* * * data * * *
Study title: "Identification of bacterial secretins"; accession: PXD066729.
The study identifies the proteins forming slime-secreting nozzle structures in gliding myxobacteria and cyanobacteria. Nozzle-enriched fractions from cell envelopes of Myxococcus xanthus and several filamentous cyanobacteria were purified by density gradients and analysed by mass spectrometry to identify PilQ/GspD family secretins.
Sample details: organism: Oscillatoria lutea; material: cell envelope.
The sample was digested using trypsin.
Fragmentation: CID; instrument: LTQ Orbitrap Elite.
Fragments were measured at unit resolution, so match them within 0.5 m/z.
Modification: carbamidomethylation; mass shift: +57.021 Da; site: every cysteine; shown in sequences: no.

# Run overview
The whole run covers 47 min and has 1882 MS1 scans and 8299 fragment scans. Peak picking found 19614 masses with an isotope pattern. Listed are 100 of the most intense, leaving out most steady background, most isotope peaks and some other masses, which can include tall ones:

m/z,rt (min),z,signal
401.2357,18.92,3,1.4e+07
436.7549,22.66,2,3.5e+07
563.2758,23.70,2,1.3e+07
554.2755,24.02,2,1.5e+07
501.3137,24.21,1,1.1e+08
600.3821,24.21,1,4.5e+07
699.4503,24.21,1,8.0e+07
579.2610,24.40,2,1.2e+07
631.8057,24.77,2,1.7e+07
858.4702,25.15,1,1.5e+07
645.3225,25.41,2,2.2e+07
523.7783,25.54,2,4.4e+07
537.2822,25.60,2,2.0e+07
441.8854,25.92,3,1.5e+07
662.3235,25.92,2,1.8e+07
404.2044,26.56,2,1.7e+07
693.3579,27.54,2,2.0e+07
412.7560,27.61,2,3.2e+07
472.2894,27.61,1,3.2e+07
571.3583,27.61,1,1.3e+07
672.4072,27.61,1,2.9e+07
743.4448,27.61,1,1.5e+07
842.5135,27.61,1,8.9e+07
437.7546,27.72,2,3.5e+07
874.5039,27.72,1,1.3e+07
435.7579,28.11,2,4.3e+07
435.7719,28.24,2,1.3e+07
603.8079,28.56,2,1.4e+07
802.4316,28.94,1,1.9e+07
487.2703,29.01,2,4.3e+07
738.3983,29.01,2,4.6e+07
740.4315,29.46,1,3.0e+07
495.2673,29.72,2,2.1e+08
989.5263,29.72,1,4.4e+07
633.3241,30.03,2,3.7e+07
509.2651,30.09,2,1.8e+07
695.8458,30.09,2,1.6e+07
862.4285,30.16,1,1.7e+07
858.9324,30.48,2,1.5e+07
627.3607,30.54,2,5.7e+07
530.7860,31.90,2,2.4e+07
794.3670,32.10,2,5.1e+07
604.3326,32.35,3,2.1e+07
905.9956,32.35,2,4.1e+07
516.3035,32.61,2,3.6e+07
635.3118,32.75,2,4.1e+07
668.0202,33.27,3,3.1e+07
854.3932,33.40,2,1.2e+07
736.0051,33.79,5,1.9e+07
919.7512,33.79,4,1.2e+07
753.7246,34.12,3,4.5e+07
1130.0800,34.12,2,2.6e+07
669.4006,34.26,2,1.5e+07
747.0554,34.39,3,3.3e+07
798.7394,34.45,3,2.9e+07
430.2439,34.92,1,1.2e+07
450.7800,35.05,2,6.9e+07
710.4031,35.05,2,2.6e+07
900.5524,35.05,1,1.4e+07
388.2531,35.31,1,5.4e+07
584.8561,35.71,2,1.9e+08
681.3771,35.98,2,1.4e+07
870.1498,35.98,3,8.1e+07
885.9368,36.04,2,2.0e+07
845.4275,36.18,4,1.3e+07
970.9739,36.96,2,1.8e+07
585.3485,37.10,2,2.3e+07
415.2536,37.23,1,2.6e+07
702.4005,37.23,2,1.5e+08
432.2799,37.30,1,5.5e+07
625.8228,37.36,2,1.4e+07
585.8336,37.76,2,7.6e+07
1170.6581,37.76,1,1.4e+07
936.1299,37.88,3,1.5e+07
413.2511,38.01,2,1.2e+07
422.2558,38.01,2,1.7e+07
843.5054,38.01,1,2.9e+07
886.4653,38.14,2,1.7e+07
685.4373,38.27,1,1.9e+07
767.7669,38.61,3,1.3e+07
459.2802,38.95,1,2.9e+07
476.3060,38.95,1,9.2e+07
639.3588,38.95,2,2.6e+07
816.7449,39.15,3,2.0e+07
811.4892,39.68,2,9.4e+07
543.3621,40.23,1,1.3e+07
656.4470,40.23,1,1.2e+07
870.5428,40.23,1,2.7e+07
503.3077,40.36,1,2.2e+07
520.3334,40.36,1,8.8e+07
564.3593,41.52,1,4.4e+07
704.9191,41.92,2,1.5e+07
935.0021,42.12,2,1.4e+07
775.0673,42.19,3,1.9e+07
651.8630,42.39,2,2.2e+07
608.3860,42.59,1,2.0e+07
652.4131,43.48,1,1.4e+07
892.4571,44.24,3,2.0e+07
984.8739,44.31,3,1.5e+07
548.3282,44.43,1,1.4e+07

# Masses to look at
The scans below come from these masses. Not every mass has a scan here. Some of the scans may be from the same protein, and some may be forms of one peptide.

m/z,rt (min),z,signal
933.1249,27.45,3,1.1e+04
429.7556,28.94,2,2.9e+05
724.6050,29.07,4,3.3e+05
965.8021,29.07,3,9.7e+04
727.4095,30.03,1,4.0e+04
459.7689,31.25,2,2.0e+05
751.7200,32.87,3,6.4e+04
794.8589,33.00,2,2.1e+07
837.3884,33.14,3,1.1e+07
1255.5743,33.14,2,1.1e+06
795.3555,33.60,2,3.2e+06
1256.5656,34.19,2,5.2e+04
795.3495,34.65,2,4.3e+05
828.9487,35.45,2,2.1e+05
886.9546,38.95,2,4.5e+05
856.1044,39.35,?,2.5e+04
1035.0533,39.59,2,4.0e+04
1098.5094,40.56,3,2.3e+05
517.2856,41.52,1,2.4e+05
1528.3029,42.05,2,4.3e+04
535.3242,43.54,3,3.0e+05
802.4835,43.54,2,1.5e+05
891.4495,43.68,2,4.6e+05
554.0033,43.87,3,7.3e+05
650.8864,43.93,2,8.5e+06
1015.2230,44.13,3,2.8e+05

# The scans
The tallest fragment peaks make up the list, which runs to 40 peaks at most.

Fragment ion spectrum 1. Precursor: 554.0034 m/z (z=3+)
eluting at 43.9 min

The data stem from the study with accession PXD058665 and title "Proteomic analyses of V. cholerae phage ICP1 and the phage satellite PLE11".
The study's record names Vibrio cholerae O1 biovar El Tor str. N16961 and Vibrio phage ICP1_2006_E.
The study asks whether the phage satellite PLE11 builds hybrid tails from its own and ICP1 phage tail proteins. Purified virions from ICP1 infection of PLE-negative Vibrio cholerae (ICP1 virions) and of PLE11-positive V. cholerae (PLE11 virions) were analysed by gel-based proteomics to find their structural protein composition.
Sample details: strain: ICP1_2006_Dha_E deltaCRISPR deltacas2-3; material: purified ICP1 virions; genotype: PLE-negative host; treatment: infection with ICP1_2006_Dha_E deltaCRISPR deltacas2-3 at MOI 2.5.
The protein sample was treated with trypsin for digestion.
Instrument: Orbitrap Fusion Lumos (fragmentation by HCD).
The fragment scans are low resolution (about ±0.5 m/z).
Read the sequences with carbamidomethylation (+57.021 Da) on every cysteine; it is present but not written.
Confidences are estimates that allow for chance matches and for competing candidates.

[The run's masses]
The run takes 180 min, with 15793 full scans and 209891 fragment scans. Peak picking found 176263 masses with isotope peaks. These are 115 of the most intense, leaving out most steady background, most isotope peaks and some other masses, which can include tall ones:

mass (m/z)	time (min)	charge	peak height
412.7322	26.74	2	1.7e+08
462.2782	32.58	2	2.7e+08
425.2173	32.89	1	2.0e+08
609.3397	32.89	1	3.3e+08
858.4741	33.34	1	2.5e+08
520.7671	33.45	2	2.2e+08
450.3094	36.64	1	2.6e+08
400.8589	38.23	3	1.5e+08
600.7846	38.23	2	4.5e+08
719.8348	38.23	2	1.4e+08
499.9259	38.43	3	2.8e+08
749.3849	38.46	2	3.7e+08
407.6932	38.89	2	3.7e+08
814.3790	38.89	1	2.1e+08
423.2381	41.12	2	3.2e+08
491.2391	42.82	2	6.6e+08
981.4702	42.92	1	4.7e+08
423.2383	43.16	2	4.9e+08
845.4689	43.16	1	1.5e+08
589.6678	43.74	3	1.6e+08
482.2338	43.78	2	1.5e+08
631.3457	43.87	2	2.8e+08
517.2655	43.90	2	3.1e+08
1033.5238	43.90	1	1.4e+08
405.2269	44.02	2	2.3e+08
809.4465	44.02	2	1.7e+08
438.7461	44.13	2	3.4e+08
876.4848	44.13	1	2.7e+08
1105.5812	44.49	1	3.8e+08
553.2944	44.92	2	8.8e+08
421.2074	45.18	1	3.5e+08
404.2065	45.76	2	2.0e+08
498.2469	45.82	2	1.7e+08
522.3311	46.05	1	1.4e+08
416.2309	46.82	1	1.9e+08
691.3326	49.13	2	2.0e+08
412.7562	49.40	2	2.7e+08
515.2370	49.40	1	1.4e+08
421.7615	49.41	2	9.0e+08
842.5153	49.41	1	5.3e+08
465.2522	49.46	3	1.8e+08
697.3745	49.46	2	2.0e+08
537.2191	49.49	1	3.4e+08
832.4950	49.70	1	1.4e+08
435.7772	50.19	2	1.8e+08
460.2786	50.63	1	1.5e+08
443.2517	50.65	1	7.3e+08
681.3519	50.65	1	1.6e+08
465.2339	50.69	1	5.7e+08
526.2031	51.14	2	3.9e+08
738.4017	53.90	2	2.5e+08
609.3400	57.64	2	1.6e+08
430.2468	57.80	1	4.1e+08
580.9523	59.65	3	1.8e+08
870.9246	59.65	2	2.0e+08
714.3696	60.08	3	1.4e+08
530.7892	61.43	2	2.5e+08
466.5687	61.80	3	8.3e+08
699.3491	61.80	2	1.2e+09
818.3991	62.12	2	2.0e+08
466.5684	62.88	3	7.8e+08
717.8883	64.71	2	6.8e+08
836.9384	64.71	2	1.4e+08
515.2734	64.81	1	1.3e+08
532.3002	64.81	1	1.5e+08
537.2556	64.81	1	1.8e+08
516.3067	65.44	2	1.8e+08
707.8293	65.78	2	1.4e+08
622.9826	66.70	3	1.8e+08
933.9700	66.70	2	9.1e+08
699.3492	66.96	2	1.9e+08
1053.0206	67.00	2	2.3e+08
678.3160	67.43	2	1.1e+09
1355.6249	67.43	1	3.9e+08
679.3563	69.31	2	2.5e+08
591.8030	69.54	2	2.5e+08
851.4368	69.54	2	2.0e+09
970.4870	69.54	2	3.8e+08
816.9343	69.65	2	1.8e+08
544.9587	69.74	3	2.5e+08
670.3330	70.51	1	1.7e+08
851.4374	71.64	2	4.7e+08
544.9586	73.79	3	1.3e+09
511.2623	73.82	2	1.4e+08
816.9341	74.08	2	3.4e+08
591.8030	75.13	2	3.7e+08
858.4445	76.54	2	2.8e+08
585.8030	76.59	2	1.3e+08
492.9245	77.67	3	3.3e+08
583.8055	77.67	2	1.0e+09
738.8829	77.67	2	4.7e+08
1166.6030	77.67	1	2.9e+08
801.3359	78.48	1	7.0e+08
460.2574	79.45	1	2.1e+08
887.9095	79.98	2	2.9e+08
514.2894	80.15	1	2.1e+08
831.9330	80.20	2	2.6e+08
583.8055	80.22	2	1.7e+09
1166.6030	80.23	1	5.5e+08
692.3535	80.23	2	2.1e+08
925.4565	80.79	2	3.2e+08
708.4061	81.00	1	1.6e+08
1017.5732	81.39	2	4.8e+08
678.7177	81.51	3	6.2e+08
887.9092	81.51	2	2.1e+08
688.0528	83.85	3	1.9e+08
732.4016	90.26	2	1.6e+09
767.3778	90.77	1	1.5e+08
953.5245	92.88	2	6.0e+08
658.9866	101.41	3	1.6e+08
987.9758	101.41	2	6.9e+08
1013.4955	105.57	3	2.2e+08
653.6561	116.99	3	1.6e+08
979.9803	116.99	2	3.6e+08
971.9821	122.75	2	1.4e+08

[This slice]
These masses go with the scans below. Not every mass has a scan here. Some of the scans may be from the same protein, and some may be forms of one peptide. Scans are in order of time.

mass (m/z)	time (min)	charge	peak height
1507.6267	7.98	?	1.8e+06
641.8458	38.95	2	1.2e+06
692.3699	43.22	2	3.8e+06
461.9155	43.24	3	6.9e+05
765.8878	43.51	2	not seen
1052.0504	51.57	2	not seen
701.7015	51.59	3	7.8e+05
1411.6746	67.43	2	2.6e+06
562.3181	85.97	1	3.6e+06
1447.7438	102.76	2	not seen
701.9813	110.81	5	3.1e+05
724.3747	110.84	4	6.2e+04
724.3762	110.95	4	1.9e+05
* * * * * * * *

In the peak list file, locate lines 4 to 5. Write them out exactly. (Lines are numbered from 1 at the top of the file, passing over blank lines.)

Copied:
The sample was digested using trypsin.
Fragmentation: CID; instrument: LTQ Orbitrap Elite.